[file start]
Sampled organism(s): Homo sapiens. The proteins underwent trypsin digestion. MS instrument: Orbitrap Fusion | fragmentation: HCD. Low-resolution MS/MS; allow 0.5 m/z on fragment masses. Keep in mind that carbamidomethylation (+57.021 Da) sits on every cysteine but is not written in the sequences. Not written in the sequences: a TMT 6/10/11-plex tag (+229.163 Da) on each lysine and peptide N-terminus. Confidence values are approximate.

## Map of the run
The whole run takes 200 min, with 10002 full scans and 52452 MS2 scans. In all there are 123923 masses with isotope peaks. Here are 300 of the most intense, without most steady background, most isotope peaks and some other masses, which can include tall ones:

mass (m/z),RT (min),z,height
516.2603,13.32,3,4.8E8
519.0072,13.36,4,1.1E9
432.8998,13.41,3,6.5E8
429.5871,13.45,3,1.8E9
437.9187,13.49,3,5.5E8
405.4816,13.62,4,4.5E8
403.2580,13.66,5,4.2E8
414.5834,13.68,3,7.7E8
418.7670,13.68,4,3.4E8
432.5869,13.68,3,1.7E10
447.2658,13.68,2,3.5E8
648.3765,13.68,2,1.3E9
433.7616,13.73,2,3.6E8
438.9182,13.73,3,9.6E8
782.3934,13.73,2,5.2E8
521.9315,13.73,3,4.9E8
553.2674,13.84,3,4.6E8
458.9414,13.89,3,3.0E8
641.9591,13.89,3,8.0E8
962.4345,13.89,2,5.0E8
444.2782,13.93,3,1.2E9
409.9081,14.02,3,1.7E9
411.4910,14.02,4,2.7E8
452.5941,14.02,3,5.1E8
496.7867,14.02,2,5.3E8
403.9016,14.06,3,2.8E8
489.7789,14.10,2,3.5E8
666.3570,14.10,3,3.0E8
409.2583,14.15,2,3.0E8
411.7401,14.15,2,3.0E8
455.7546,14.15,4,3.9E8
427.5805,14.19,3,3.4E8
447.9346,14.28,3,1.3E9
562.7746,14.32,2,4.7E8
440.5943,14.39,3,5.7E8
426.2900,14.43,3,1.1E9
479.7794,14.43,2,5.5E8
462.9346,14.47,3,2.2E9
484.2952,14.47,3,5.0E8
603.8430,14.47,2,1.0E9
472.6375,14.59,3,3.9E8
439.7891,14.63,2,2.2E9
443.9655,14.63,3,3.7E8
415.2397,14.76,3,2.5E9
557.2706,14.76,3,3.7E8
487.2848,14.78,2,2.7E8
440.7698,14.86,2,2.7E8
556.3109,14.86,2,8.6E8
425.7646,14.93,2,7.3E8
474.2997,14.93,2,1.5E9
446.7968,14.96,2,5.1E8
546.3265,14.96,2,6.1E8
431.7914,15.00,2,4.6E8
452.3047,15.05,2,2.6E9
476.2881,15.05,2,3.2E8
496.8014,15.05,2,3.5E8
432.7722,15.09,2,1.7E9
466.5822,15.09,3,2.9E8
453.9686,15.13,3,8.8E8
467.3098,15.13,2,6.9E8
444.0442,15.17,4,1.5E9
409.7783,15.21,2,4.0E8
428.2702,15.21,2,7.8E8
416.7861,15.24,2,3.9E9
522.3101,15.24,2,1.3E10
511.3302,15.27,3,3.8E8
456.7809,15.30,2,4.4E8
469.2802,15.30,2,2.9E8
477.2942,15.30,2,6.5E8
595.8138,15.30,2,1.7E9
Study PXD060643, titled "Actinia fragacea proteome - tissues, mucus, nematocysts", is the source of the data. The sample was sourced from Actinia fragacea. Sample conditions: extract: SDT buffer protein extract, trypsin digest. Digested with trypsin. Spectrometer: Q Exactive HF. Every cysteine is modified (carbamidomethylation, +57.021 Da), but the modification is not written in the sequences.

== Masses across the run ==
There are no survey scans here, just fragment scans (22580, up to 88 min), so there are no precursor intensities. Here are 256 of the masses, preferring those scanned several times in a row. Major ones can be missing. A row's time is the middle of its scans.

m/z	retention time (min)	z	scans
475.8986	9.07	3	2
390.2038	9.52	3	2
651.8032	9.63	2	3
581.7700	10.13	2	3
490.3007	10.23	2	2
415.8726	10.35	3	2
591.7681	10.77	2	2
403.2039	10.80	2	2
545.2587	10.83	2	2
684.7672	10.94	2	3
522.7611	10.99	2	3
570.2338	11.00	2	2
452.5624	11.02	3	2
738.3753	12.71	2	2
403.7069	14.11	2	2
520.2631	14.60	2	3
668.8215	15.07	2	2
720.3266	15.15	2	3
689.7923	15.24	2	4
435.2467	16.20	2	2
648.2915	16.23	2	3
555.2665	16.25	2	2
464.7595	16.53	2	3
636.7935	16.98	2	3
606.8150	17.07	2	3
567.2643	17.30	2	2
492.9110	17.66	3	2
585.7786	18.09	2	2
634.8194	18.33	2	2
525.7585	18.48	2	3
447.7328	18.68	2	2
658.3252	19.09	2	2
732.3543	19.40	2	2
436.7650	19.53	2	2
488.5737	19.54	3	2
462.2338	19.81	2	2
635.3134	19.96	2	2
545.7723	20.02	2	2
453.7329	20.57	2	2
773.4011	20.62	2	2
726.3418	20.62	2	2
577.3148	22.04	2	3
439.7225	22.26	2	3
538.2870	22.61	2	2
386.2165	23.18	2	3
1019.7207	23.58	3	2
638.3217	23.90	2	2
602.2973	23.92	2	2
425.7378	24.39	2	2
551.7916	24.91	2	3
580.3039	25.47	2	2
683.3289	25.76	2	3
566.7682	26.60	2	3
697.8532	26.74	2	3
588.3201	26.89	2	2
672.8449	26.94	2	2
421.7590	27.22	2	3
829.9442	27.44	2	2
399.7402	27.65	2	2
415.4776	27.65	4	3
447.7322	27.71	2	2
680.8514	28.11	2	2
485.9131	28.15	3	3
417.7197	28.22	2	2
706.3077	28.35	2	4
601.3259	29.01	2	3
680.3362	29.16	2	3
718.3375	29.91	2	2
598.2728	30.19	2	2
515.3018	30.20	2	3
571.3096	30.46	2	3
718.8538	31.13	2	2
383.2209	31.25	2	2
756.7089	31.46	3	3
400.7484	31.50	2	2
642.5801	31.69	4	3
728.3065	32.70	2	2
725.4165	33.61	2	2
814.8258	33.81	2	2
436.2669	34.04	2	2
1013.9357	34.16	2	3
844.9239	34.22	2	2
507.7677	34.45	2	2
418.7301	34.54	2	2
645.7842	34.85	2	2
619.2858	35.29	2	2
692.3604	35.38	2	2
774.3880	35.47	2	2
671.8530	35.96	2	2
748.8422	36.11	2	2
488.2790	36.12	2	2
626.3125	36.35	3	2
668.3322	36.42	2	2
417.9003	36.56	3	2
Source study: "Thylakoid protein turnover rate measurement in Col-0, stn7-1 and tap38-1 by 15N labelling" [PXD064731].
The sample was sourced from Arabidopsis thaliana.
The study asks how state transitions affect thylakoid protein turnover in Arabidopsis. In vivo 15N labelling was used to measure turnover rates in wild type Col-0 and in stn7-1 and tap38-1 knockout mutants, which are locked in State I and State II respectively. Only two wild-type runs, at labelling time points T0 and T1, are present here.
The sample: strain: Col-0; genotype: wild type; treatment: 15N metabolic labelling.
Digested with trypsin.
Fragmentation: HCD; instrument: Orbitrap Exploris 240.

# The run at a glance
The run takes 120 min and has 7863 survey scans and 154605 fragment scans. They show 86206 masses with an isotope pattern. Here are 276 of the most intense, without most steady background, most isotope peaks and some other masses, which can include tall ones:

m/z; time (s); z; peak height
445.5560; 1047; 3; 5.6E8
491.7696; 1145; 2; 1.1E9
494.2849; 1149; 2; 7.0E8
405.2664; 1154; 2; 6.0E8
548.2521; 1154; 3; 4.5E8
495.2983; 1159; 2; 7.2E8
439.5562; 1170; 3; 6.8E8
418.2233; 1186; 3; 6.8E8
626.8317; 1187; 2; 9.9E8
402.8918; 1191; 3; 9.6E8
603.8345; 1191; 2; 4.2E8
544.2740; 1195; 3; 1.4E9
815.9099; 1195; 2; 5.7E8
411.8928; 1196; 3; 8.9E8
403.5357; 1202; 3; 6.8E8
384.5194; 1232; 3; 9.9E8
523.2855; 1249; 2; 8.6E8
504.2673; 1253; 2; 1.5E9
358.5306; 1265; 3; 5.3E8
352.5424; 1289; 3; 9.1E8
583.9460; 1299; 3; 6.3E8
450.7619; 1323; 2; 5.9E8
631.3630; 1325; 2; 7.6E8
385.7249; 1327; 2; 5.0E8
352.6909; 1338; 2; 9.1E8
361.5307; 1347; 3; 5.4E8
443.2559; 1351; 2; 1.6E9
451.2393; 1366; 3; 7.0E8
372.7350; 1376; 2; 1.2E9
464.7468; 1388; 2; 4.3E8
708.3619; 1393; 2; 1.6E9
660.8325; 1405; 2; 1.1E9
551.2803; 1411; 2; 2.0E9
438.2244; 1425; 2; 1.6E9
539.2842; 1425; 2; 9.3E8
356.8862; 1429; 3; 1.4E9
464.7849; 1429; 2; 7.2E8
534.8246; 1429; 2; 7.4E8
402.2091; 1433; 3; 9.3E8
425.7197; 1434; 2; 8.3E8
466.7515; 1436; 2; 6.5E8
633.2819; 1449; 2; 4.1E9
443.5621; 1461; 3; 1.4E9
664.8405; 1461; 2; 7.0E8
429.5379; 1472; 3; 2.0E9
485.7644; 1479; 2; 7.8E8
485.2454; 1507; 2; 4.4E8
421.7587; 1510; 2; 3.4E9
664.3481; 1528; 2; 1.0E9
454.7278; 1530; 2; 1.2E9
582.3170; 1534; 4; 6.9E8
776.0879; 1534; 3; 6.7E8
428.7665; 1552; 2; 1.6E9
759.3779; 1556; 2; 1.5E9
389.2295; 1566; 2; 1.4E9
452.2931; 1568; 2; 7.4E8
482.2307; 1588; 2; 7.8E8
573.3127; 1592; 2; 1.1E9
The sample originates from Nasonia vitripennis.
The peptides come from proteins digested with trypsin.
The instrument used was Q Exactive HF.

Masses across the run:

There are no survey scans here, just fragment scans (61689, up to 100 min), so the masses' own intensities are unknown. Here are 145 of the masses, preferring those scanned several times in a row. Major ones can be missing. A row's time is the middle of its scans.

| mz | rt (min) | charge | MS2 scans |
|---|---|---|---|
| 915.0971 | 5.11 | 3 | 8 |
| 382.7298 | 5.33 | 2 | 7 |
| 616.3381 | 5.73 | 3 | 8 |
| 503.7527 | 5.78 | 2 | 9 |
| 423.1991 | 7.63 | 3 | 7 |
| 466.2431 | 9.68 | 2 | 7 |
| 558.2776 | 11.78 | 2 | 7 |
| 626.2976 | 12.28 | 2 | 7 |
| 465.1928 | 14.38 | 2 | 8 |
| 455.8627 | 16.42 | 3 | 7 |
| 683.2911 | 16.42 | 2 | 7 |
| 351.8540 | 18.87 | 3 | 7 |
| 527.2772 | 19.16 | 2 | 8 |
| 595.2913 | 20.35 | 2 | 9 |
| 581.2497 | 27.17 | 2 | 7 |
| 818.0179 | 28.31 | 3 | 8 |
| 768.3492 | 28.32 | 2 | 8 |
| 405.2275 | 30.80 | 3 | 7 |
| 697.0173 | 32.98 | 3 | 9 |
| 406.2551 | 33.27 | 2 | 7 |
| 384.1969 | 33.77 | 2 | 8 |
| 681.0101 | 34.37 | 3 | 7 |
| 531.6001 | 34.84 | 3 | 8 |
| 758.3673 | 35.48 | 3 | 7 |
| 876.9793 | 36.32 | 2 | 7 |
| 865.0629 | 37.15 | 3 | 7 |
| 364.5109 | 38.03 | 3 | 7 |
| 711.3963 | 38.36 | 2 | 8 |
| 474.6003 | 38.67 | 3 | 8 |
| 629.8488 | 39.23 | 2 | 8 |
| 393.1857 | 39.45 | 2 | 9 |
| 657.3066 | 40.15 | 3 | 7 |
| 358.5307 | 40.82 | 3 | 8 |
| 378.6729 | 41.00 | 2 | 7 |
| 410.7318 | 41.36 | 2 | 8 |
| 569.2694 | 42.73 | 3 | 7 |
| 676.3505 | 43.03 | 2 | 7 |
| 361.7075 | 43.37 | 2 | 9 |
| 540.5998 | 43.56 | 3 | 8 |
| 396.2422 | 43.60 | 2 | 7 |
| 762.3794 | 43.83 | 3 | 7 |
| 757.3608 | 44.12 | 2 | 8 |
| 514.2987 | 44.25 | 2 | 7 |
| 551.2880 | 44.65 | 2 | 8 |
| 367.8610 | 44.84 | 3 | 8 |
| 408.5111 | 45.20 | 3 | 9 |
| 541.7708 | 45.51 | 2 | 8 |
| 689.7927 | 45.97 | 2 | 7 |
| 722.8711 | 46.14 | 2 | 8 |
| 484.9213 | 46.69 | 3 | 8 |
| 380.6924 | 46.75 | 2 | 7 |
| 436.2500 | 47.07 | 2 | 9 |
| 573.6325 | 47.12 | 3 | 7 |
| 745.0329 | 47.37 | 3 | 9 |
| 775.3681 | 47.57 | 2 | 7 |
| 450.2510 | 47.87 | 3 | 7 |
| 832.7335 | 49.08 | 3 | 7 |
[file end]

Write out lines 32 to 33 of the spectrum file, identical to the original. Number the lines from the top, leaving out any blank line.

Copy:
666.3570,14.10,3,3.0E8
409.2583,14.15,2,3.0E8